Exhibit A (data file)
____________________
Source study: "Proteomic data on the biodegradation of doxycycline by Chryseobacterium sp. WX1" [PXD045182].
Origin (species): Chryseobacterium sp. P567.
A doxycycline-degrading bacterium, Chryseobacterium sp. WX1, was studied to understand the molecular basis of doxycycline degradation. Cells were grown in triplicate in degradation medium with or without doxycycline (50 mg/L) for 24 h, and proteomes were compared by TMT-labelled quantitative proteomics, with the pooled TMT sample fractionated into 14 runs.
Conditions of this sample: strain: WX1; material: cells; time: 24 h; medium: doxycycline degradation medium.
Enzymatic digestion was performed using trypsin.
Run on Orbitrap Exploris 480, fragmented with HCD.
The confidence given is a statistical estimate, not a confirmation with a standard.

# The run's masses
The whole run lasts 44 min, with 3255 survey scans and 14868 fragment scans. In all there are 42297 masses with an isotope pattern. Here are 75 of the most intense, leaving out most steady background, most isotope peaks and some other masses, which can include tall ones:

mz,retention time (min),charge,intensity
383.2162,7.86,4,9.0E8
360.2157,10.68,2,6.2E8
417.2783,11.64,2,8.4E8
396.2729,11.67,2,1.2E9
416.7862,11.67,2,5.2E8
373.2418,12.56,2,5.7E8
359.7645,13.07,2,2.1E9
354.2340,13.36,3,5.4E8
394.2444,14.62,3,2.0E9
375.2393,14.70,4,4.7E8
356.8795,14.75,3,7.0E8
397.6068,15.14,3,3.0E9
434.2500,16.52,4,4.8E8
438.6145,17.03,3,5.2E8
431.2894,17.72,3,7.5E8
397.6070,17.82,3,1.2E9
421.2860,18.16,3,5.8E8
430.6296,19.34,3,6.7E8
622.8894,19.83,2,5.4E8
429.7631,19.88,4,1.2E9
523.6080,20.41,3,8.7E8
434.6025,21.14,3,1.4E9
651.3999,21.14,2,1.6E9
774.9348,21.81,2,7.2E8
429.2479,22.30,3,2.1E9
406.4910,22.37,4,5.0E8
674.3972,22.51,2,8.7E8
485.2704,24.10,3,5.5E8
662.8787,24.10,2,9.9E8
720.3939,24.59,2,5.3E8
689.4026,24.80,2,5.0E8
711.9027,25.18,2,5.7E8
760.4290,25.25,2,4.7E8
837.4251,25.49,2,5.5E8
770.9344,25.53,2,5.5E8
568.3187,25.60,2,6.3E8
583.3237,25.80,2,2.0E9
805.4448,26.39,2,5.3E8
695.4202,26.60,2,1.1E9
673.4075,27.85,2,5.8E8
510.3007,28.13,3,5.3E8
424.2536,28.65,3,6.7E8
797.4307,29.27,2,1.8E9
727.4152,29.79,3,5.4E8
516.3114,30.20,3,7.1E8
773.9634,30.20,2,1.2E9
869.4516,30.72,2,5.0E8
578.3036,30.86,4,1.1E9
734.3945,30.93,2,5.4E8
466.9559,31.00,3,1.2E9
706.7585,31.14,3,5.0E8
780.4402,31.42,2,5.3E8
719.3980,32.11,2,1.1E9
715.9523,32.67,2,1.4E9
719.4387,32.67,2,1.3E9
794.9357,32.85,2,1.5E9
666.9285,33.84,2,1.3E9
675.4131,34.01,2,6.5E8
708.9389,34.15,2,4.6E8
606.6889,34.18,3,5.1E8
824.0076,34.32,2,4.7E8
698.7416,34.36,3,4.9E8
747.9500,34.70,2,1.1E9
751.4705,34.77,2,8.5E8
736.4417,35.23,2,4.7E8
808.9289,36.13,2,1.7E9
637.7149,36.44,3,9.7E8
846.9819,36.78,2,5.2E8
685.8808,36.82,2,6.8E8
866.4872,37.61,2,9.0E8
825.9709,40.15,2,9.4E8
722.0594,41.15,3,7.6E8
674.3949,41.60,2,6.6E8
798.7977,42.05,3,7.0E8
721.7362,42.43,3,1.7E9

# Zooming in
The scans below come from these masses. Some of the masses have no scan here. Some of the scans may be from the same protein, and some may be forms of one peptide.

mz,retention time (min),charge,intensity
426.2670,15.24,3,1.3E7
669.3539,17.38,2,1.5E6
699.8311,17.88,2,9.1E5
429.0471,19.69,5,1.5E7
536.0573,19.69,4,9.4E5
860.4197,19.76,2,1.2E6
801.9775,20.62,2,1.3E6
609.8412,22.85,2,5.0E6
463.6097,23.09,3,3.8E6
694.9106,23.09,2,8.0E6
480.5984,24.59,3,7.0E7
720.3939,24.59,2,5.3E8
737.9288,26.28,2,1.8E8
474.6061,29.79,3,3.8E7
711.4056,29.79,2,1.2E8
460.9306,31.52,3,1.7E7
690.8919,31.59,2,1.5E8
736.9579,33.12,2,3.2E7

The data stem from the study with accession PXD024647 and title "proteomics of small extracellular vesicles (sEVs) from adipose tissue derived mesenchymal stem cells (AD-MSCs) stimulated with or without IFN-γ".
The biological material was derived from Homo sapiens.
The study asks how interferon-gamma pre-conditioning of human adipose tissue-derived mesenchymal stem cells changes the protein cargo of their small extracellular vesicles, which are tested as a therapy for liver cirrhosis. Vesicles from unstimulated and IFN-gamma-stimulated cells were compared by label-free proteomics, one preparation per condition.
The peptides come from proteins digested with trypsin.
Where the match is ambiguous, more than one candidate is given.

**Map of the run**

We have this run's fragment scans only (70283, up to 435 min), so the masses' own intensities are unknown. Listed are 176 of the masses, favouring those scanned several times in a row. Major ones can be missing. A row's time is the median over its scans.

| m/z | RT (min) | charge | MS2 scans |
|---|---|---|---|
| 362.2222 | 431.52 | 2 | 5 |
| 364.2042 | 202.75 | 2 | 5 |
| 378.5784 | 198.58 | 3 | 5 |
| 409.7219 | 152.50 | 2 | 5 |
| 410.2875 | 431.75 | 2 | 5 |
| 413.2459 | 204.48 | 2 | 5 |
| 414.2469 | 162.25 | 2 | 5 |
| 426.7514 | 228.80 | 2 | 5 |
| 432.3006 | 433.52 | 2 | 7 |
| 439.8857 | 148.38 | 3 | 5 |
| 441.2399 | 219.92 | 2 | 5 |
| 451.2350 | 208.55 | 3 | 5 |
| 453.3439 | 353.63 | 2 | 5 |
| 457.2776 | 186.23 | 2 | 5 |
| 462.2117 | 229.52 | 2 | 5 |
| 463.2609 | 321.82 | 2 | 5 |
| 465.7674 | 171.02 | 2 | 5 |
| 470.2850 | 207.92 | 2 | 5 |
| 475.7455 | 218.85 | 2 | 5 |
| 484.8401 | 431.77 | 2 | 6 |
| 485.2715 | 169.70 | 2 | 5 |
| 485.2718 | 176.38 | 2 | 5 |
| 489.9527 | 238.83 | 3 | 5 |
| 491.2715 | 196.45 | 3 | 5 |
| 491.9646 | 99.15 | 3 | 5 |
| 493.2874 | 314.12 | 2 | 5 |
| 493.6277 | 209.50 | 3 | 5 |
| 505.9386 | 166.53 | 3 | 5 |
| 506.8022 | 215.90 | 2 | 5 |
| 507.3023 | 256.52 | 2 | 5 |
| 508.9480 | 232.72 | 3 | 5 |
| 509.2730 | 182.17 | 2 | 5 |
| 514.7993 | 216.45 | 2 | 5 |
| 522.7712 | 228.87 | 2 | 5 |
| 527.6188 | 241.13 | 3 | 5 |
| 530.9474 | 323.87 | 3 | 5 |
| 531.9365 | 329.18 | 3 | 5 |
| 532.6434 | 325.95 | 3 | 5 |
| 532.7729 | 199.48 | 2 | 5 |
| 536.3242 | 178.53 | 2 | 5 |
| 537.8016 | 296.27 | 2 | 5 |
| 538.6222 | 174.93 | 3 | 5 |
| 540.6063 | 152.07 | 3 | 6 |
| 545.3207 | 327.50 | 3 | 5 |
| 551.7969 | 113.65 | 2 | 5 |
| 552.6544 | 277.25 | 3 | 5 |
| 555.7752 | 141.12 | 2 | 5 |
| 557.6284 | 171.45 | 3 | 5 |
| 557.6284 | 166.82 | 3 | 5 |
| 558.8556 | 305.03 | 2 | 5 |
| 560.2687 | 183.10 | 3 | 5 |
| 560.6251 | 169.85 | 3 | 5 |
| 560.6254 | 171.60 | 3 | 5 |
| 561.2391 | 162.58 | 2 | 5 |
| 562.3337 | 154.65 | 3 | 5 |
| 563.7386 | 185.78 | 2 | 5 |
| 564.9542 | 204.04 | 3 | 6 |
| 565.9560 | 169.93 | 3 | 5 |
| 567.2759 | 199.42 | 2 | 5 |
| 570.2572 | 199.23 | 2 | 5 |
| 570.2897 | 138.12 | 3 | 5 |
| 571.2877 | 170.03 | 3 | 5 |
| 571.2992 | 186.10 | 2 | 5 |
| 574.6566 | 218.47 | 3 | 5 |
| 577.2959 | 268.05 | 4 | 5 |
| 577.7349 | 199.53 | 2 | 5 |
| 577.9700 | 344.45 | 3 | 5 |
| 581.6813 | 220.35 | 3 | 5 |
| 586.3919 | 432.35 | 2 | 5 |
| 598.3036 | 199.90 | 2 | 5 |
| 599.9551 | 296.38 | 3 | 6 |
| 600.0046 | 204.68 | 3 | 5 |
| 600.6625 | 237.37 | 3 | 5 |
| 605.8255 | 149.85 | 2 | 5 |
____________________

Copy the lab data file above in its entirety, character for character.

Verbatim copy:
Source study: "Proteomic data on the biodegradation of doxycycline by Chryseobacterium sp. WX1" [PXD045182].
Origin (species): Chryseobacterium sp. P567.
A doxycycline-degrading bacterium, Chryseobacterium sp. WX1, was studied to understand the molecular basis of doxycycline degradation. Cells were grown in triplicate in degradation medium with or without doxycycline (50 mg/L) for 24 h, and proteomes were compared by TMT-labelled quantitative proteomics, with the pooled TMT sample fractionated into 14 runs.
Conditions of this sample: strain: WX1; material: cells; time: 24 h; medium: doxycycline degradation medium.
Enzymatic digestion was performed using trypsin.
Run on Orbitrap Exploris 480, fragmented with HCD.
The confidence given is a statistical estimate, not a confirmation with a standard.

# The run's masses
The whole run lasts 44 min, with 3255 survey scans and 14868 fragment scans. In all there are 42297 masses with an isotope pattern. Here are 75 of the most intense, leaving out most steady background, most isotope peaks and some other masses, which can include tall ones:

mz,retention time (min),charge,intensity
383.2162,7.86,4,9.0E8
360.2157,10.68,2,6.2E8
417.2783,11.64,2,8.4E8
396.2729,11.67,2,1.2E9
416.7862,11.67,2,5.2E8
373.2418,12.56,2,5.7E8
359.7645,13.07,2,2.1E9
354.2340,13.36,3,5.4E8
394.2444,14.62,3,2.0E9
375.2393,14.70,4,4.7E8
356.8795,14.75,3,7.0E8
397.6068,15.14,3,3.0E9
434.2500,16.52,4,4.8E8
438.6145,17.03,3,5.2E8
431.2894,17.72,3,7.5E8
397.6070,17.82,3,1.2E9
421.2860,18.16,3,5.8E8
430.6296,19.34,3,6.7E8
622.8894,19.83,2,5.4E8
429.7631,19.88,4,1.2E9
523.6080,20.41,3,8.7E8
434.6025,21.14,3,1.4E9
651.3999,21.14,2,1.6E9
774.9348,21.81,2,7.2E8
429.2479,22.30,3,2.1E9
406.4910,22.37,4,5.0E8
674.3972,22.51,2,8.7E8
485.2704,24.10,3,5.5E8
662.8787,24.10,2,9.9E8
720.3939,24.59,2,5.3E8
689.4026,24.80,2,5.0E8
711.9027,25.18,2,5.7E8
760.4290,25.25,2,4.7E8
837.4251,25.49,2,5.5E8
770.9344,25.53,2,5.5E8
568.3187,25.60,2,6.3E8
583.3237,25.80,2,2.0E9
805.4448,26.39,2,5.3E8
695.4202,26.60,2,1.1E9
673.4075,27.85,2,5.8E8
510.3007,28.13,3,5.3E8
424.2536,28.65,3,6.7E8
797.4307,29.27,2,1.8E9
727.4152,29.79,3,5.4E8
516.3114,30.20,3,7.1E8
773.9634,30.20,2,1.2E9
869.4516,30.72,2,5.0E8
578.3036,30.86,4,1.1E9
734.3945,30.93,2,5.4E8
466.9559,31.00,3,1.2E9
706.7585,31.14,3,5.0E8
780.4402,31.42,2,5.3E8
719.3980,32.11,2,1.1E9
715.9523,32.67,2,1.4E9
719.4387,32.67,2,1.3E9
794.9357,32.85,2,1.5E9
666.9285,33.84,2,1.3E9
675.4131,34.01,2,6.5E8
708.9389,34.15,2,4.6E8
606.6889,34.18,3,5.1E8
824.0076,34.32,2,4.7E8
698.7416,34.36,3,4.9E8
747.9500,34.70,2,1.1E9
751.4705,34.77,2,8.5E8
736.4417,35.23,2,4.7E8
808.9289,36.13,2,1.7E9
637.7149,36.44,3,9.7E8
846.9819,36.78,2,5.2E8
685.8808,36.82,2,6.8E8
866.4872,37.61,2,9.0E8
825.9709,40.15,2,9.4E8
722.0594,41.15,3,7.6E8
674.3949,41.60,2,6.6E8
798.7977,42.05,3,7.0E8
721.7362,42.43,3,1.7E9

# Zooming in
The scans below come from these masses. Some of the masses have no scan here. Some of the scans may be from the same protein, and some may be forms of one peptide.

mz,retention time (min),charge,intensity
426.2670,15.24,3,1.3E7
669.3539,17.38,2,1.5E6
699.8311,17.88,2,9.1E5
429.0471,19.69,5,1.5E7
536.0573,19.69,4,9.4E5
860.4197,19.76,2,1.2E6
801.9775,20.62,2,1.3E6
609.8412,22.85,2,5.0E6
463.6097,23.09,3,3.8E6
694.9106,23.09,2,8.0E6
480.5984,24.59,3,7.0E7
720.3939,24.59,2,5.3E8
737.9288,26.28,2,1.8E8
474.6061,29.79,3,3.8E7
711.4056,29.79,2,1.2E8
460.9306,31.52,3,1.7E7
690.8919,31.59,2,1.5E8
736.9579,33.12,2,3.2E7

The data stem from the study with accession PXD024647 and title "proteomics of small extracellular vesicles (sEVs) from adipose tissue derived mesenchymal stem cells (AD-MSCs) stimulated with or without IFN-γ".
The biological material was derived from Homo sapiens.
The study asks how interferon-gamma pre-conditioning of human adipose tissue-derived mesenchymal stem cells changes the protein cargo of their small extracellular vesicles, which are tested as a therapy for liver cirrhosis. Vesicles from unstimulated and IFN-gamma-stimulated cells were compared by label-free proteomics, one preparation per condition.
The peptides come from proteins digested with trypsin.
Where the match is ambiguous, more than one candidate is given.

**Map of the run**

We have this run's fragment scans only (70283, up to 435 min), so the masses' own intensities are unknown. Listed are 176 of the masses, favouring those scanned several times in a row. Major ones can be missing. A row's time is the median over its scans.

| m/z | RT (min) | charge | MS2 scans |
|---|---|---|---|
| 362.2222 | 431.52 | 2 | 5 |
| 364.2042 | 202.75 | 2 | 5 |
| 378.5784 | 198.58 | 3 | 5 |
| 409.7219 | 152.50 | 2 | 5 |
| 410.2875 | 431.75 | 2 | 5 |
| 413.2459 | 204.48 | 2 | 5 |
| 414.2469 | 162.25 | 2 | 5 |
| 426.7514 | 228.80 | 2 | 5 |
| 432.3006 | 433.52 | 2 | 7 |
| 439.8857 | 148.38 | 3 | 5 |
| 441.2399 | 219.92 | 2 | 5 |
| 451.2350 | 208.55 | 3 | 5 |
| 453.3439 | 353.63 | 2 | 5 |
| 457.2776 | 186.23 | 2 | 5 |
| 462.2117 | 229.52 | 2 | 5 |
| 463.2609 | 321.82 | 2 | 5 |
| 465.7674 | 171.02 | 2 | 5 |
| 470.2850 | 207.92 | 2 | 5 |
| 475.7455 | 218.85 | 2 | 5 |
| 484.8401 | 431.77 | 2 | 6 |
| 485.2715 | 169.70 | 2 | 5 |
| 485.2718 | 176.38 | 2 | 5 |
| 489.9527 | 238.83 | 3 | 5 |
| 491.2715 | 196.45 | 3 | 5 |
| 491.9646 | 99.15 | 3 | 5 |
| 493.2874 | 314.12 | 2 | 5 |
| 493.6277 | 209.50 | 3 | 5 |
| 505.9386 | 166.53 | 3 | 5 |
| 506.8022 | 215.90 | 2 | 5 |
| 507.3023 | 256.52 | 2 | 5 |
| 508.9480 | 232.72 | 3 | 5 |
| 509.2730 | 182.17 | 2 | 5 |
| 514.7993 | 216.45 | 2 | 5 |
| 522.7712 | 228.87 | 2 | 5 |
| 527.6188 | 241.13 | 3 | 5 |
| 530.9474 | 323.87 | 3 | 5 |
| 531.9365 | 329.18 | 3 | 5 |
| 532.6434 | 325.95 | 3 | 5 |
| 532.7729 | 199.48 | 2 | 5 |
| 536.3242 | 178.53 | 2 | 5 |
| 537.8016 | 296.27 | 2 | 5 |
| 538.6222 | 174.93 | 3 | 5 |
| 540.6063 | 152.07 | 3 | 6 |
| 545.3207 | 327.50 | 3 | 5 |
| 551.7969 | 113.65 | 2 | 5 |
| 552.6544 | 277.25 | 3 | 5 |
| 555.7752 | 141.12 | 2 | 5 |
| 557.6284 | 171.45 | 3 | 5 |
| 557.6284 | 166.82 | 3 | 5 |
| 558.8556 | 305.03 | 2 | 5 |
| 560.2687 | 183.10 | 3 | 5 |
| 560.6251 | 169.85 | 3 | 5 |
| 560.6254 | 171.60 | 3 | 5 |
| 561.2391 | 162.58 | 2 | 5 |
| 562.3337 | 154.65 | 3 | 5 |
| 563.7386 | 185.78 | 2 | 5 |
| 564.9542 | 204.04 | 3 | 6 |
| 565.9560 | 169.93 | 3 | 5 |
| 567.2759 | 199.42 | 2 | 5 |
| 570.2572 | 199.23 | 2 | 5 |
| 570.2897 | 138.12 | 3 | 5 |
| 571.2877 | 170.03 | 3 | 5 |
| 571.2992 | 186.10 | 2 | 5 |
| 574.6566 | 218.47 | 3 | 5 |
| 577.2959 | 268.05 | 4 | 5 |
| 577.7349 | 199.53 | 2 | 5 |
| 577.9700 | 344.45 | 3 | 5 |
| 581.6813 | 220.35 | 3 | 5 |
| 586.3919 | 432.35 | 2 | 5 |
| 598.3036 | 199.90 | 2 | 5 |
| 599.9551 | 296.38 | 3 | 6 |
| 600.0046 | 204.68 | 3 | 5 |
| 600.6625 | 237.37 | 3 | 5 |
| 605.8255 | 149.85 | 2 | 5 |